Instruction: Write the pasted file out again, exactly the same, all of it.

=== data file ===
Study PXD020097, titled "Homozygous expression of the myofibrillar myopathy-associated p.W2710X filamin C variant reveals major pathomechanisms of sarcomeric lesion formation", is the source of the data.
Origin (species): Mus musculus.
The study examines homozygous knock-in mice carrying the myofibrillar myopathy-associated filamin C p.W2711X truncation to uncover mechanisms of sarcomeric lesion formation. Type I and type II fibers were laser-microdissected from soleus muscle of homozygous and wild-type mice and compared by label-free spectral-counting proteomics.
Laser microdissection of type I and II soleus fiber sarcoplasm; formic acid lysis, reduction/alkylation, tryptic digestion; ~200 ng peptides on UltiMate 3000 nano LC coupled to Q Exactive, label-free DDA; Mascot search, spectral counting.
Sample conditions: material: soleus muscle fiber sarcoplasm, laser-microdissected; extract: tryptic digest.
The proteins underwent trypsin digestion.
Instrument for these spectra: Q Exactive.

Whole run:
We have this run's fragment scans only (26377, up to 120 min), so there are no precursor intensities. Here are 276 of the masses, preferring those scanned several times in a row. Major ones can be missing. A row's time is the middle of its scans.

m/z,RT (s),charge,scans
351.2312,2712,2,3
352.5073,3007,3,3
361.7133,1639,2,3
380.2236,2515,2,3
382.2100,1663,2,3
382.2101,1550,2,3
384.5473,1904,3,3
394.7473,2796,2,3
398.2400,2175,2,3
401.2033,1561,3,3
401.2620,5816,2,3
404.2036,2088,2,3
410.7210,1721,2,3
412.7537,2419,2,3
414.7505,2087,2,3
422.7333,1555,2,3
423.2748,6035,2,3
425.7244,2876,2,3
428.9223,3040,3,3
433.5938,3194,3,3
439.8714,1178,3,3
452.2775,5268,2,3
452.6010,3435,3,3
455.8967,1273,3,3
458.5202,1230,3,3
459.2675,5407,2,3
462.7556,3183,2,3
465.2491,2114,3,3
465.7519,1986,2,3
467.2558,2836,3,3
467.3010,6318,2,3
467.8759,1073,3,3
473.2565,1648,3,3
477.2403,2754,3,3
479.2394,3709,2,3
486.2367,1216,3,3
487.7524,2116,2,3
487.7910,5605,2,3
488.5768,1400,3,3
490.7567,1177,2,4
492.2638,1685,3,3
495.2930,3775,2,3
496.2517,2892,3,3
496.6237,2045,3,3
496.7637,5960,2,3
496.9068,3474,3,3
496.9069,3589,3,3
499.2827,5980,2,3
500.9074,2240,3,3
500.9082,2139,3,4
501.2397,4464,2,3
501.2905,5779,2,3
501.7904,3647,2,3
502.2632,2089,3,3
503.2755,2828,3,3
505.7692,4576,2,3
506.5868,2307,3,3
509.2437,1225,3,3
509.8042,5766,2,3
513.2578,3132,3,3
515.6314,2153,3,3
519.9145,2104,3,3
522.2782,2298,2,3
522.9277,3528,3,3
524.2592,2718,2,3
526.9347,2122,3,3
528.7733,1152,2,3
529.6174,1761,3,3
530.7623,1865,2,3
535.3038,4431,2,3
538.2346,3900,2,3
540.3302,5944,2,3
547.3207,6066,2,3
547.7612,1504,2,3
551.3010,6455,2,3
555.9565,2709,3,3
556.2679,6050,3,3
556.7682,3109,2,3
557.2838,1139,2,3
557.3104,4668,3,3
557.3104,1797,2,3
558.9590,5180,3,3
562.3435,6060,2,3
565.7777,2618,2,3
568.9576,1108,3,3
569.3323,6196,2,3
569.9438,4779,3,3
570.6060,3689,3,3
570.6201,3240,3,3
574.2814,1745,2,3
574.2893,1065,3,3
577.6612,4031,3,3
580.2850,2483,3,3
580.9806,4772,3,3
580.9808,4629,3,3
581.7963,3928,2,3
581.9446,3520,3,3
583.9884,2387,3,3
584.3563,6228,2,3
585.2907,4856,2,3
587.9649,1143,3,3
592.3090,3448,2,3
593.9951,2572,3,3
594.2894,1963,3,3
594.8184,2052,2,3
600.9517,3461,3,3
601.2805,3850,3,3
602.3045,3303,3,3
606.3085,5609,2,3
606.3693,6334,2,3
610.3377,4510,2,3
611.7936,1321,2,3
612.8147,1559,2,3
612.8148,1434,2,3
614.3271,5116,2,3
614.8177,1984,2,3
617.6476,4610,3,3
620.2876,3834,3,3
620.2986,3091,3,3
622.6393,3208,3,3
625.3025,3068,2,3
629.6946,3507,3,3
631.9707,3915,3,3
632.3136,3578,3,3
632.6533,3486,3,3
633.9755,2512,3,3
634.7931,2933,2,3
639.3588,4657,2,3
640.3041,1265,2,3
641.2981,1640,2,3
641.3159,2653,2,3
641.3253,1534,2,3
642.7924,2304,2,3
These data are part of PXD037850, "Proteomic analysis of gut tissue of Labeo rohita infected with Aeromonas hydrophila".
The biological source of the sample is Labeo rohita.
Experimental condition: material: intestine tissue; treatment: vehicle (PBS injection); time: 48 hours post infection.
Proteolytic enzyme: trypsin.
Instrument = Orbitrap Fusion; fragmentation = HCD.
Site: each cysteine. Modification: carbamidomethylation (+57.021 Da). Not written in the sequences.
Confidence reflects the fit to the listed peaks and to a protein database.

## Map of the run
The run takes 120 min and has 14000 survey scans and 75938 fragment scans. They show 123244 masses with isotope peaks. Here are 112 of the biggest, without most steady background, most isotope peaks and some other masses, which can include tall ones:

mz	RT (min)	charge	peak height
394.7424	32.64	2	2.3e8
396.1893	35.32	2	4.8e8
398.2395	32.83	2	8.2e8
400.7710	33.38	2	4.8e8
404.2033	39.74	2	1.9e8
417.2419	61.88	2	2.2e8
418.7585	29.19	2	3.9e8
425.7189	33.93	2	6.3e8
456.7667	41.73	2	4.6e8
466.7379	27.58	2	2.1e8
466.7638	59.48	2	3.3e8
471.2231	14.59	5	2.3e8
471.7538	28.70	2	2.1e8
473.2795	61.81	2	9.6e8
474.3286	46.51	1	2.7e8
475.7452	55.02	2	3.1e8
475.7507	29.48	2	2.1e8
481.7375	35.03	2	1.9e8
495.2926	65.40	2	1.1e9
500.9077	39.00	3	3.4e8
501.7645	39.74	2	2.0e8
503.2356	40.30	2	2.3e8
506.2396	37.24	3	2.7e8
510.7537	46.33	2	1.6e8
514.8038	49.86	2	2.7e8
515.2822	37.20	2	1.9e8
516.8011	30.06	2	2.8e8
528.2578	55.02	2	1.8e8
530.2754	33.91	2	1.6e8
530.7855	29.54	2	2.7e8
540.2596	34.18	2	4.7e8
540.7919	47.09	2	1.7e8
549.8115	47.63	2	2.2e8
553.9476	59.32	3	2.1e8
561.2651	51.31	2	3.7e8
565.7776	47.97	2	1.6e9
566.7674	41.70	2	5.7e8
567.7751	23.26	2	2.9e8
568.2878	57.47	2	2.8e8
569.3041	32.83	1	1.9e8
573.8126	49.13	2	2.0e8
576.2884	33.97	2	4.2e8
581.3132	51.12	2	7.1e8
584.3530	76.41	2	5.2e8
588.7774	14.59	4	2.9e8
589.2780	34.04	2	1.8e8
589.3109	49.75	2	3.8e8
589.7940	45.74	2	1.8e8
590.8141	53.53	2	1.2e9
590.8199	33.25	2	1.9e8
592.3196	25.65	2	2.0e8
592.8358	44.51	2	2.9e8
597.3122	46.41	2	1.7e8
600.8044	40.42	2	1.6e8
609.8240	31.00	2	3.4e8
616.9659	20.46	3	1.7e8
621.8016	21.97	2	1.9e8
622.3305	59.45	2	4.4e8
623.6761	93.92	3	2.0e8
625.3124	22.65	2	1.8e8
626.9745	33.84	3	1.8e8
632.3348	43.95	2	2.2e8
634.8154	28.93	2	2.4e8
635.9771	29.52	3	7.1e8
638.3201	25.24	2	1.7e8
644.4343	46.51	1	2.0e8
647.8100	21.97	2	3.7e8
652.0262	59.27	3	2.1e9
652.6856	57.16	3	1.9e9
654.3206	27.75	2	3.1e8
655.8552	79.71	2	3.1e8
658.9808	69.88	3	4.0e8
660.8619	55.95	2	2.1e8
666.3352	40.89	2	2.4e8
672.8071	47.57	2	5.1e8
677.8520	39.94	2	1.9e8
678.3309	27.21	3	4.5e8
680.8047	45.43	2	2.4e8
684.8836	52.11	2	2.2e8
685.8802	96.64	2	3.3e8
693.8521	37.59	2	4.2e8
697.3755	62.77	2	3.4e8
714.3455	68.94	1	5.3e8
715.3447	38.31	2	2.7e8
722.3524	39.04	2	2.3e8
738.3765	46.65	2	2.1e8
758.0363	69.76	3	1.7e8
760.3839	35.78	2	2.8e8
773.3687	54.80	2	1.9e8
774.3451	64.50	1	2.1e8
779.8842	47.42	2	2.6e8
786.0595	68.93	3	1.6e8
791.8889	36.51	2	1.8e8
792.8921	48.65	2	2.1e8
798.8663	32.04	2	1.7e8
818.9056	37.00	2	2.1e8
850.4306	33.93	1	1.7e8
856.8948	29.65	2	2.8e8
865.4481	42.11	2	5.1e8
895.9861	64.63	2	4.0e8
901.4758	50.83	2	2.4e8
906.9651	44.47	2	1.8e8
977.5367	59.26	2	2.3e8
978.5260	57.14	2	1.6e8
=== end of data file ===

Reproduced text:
Study PXD020097, titled "Homozygous expression of the myofibrillar myopathy-associated p.W2710X filamin C variant reveals major pathomechanisms of sarcomeric lesion formation", is the source of the data.
Origin (species): Mus musculus.
The study examines homozygous knock-in mice carrying the myofibrillar myopathy-associated filamin C p.W2711X truncation to uncover mechanisms of sarcomeric lesion formation. Type I and type II fibers were laser-microdissected from soleus muscle of homozygous and wild-type mice and compared by label-free spectral-counting proteomics.
Laser microdissection of type I and II soleus fiber sarcoplasm; formic acid lysis, reduction/alkylation, tryptic digestion; ~200 ng peptides on UltiMate 3000 nano LC coupled to Q Exactive, label-free DDA; Mascot search, spectral counting.
Sample conditions: material: soleus muscle fiber sarcoplasm, laser-microdissected; extract: tryptic digest.
The proteins underwent trypsin digestion.
Instrument for these spectra: Q Exactive.

Whole run:
We have this run's fragment scans only (26377, up to 120 min), so there are no precursor intensities. Here are 276 of the masses, preferring those scanned several times in a row. Major ones can be missing. A row's time is the middle of its scans.

m/z,RT (s),charge,scans
351.2312,2712,2,3
352.5073,3007,3,3
361.7133,1639,2,3
380.2236,2515,2,3
382.2100,1663,2,3
382.2101,1550,2,3
384.5473,1904,3,3
394.7473,2796,2,3
398.2400,2175,2,3
401.2033,1561,3,3
401.2620,5816,2,3
404.2036,2088,2,3
410.7210,1721,2,3
412.7537,2419,2,3
414.7505,2087,2,3
422.7333,1555,2,3
423.2748,6035,2,3
425.7244,2876,2,3
428.9223,3040,3,3
433.5938,3194,3,3
439.8714,1178,3,3
452.2775,5268,2,3
452.6010,3435,3,3
455.8967,1273,3,3
458.5202,1230,3,3
459.2675,5407,2,3
462.7556,3183,2,3
465.2491,2114,3,3
465.7519,1986,2,3
467.2558,2836,3,3
467.3010,6318,2,3
467.8759,1073,3,3
473.2565,1648,3,3
477.2403,2754,3,3
479.2394,3709,2,3
486.2367,1216,3,3
487.7524,2116,2,3
487.7910,5605,2,3
488.5768,1400,3,3
490.7567,1177,2,4
492.2638,1685,3,3
495.2930,3775,2,3
496.2517,2892,3,3
496.6237,2045,3,3
496.7637,5960,2,3
496.9068,3474,3,3
496.9069,3589,3,3
499.2827,5980,2,3
500.9074,2240,3,3
500.9082,2139,3,4
501.2397,4464,2,3
501.2905,5779,2,3
501.7904,3647,2,3
502.2632,2089,3,3
503.2755,2828,3,3
505.7692,4576,2,3
506.5868,2307,3,3
509.2437,1225,3,3
509.8042,5766,2,3
513.2578,3132,3,3
515.6314,2153,3,3
519.9145,2104,3,3
522.2782,2298,2,3
522.9277,3528,3,3
524.2592,2718,2,3
526.9347,2122,3,3
528.7733,1152,2,3
529.6174,1761,3,3
530.7623,1865,2,3
535.3038,4431,2,3
538.2346,3900,2,3
540.3302,5944,2,3
547.3207,6066,2,3
547.7612,1504,2,3
551.3010,6455,2,3
555.9565,2709,3,3
556.2679,6050,3,3
556.7682,3109,2,3
557.2838,1139,2,3
557.3104,4668,3,3
557.3104,1797,2,3
558.9590,5180,3,3
562.3435,6060,2,3
565.7777,2618,2,3
568.9576,1108,3,3
569.3323,6196,2,3
569.9438,4779,3,3
570.6060,3689,3,3
570.6201,3240,3,3
574.2814,1745,2,3
574.2893,1065,3,3
577.6612,4031,3,3
580.2850,2483,3,3
580.9806,4772,3,3
580.9808,4629,3,3
581.7963,3928,2,3
581.9446,3520,3,3
583.9884,2387,3,3
584.3563,6228,2,3
585.2907,4856,2,3
587.9649,1143,3,3
592.3090,3448,2,3
593.9951,2572,3,3
594.2894,1963,3,3
594.8184,2052,2,3
600.9517,3461,3,3
601.2805,3850,3,3
602.3045,3303,3,3
606.3085,5609,2,3
606.3693,6334,2,3
610.3377,4510,2,3
611.7936,1321,2,3
612.8147,1559,2,3
612.8148,1434,2,3
614.3271,5116,2,3
614.8177,1984,2,3
617.6476,4610,3,3
620.2876,3834,3,3
620.2986,3091,3,3
622.6393,3208,3,3
625.3025,3068,2,3
629.6946,3507,3,3
631.9707,3915,3,3
632.3136,3578,3,3
632.6533,3486,3,3
633.9755,2512,3,3
634.7931,2933,2,3
639.3588,4657,2,3
640.3041,1265,2,3
641.2981,1640,2,3
641.3159,2653,2,3
641.3253,1534,2,3
642.7924,2304,2,3
These data are part of PXD037850, "Proteomic analysis of gut tissue of Labeo rohita infected with Aeromonas hydrophila".
The biological source of the sample is Labeo rohita.
Experimental condition: material: intestine tissue; treatment: vehicle (PBS injection); time: 48 hours post infection.
Proteolytic enzyme: trypsin.
Instrument = Orbitrap Fusion; fragmentation = HCD.
Site: each cysteine. Modification: carbamidomethylation (+57.021 Da). Not written in the sequences.
Confidence reflects the fit to the listed peaks and to a protein database.

## Map of the run
The run takes 120 min and has 14000 survey scans and 75938 fragment scans. They show 123244 masses with isotope peaks. Here are 112 of the biggest, without most steady background, most isotope peaks and some other masses, which can include tall ones:

mz	RT (min)	charge	peak height
394.7424	32.64	2	2.3e8
396.1893	35.32	2	4.8e8
398.2395	32.83	2	8.2e8
400.7710	33.38	2	4.8e8
404.2033	39.74	2	1.9e8
417.2419	61.88	2	2.2e8
418.7585	29.19	2	3.9e8
425.7189	33.93	2	6.3e8
456.7667	41.73	2	4.6e8
466.7379	27.58	2	2.1e8
466.7638	59.48	2	3.3e8
471.2231	14.59	5	2.3e8
471.7538	28.70	2	2.1e8
473.2795	61.81	2	9.6e8
474.3286	46.51	1	2.7e8
475.7452	55.02	2	3.1e8
475.7507	29.48	2	2.1e8
481.7375	35.03	2	1.9e8
495.2926	65.40	2	1.1e9
500.9077	39.00	3	3.4e8
501.7645	39.74	2	2.0e8
503.2356	40.30	2	2.3e8
506.2396	37.24	3	2.7e8
510.7537	46.33	2	1.6e8
514.8038	49.86	2	2.7e8
515.2822	37.20	2	1.9e8
516.8011	30.06	2	2.8e8
528.2578	55.02	2	1.8e8
530.2754	33.91	2	1.6e8
530.7855	29.54	2	2.7e8
540.2596	34.18	2	4.7e8
540.7919	47.09	2	1.7e8
549.8115	47.63	2	2.2e8
553.9476	59.32	3	2.1e8
561.2651	51.31	2	3.7e8
565.7776	47.97	2	1.6e9
566.7674	41.70	2	5.7e8
567.7751	23.26	2	2.9e8
568.2878	57.47	2	2.8e8
569.3041	32.83	1	1.9e8
573.8126	49.13	2	2.0e8
576.2884	33.97	2	4.2e8
581.3132	51.12	2	7.1e8
584.3530	76.41	2	5.2e8
588.7774	14.59	4	2.9e8
589.2780	34.04	2	1.8e8
589.3109	49.75	2	3.8e8
589.7940	45.74	2	1.8e8
590.8141	53.53	2	1.2e9
590.8199	33.25	2	1.9e8
592.3196	25.65	2	2.0e8
592.8358	44.51	2	2.9e8
597.3122	46.41	2	1.7e8
600.8044	40.42	2	1.6e8
609.8240	31.00	2	3.4e8
616.9659	20.46	3	1.7e8
621.8016	21.97	2	1.9e8
622.3305	59.45	2	4.4e8
623.6761	93.92	3	2.0e8
625.3124	22.65	2	1.8e8
626.9745	33.84	3	1.8e8
632.3348	43.95	2	2.2e8
634.8154	28.93	2	2.4e8
635.9771	29.52	3	7.1e8
638.3201	25.24	2	1.7e8
644.4343	46.51	1	2.0e8
647.8100	21.97	2	3.7e8
652.0262	59.27	3	2.1e9
652.6856	57.16	3	1.9e9
654.3206	27.75	2	3.1e8
655.8552	79.71	2	3.1e8
658.9808	69.88	3	4.0e8
660.8619	55.95	2	2.1e8
666.3352	40.89	2	2.4e8
672.8071	47.57	2	5.1e8
677.8520	39.94	2	1.9e8
678.3309	27.21	3	4.5e8
680.8047	45.43	2	2.4e8
684.8836	52.11	2	2.2e8
685.8802	96.64	2	3.3e8
693.8521	37.59	2	4.2e8
697.3755	62.77	2	3.4e8
714.3455	68.94	1	5.3e8
715.3447	38.31	2	2.7e8
722.3524	39.04	2	2.3e8
738.3765	46.65	2	2.1e8
758.0363	69.76	3	1.7e8
760.3839	35.78	2	2.8e8
773.3687	54.80	2	1.9e8
774.3451	64.50	1	2.1e8
779.8842	47.42	2	2.6e8
786.0595	68.93	3	1.6e8
791.8889	36.51	2	1.8e8
792.8921	48.65	2	2.1e8
798.8663	32.04	2	1.7e8
818.9056	37.00	2	2.1e8
850.4306	33.93	1	1.7e8
856.8948	29.65	2	2.8e8
865.4481	42.11	2	5.1e8
895.9861	64.63	2	4.0e8
901.4758	50.83	2	2.4e8
906.9651	44.47	2	1.8e8
977.5367	59.26	2	2.3e8
978.5260	57.14	2	1.6e8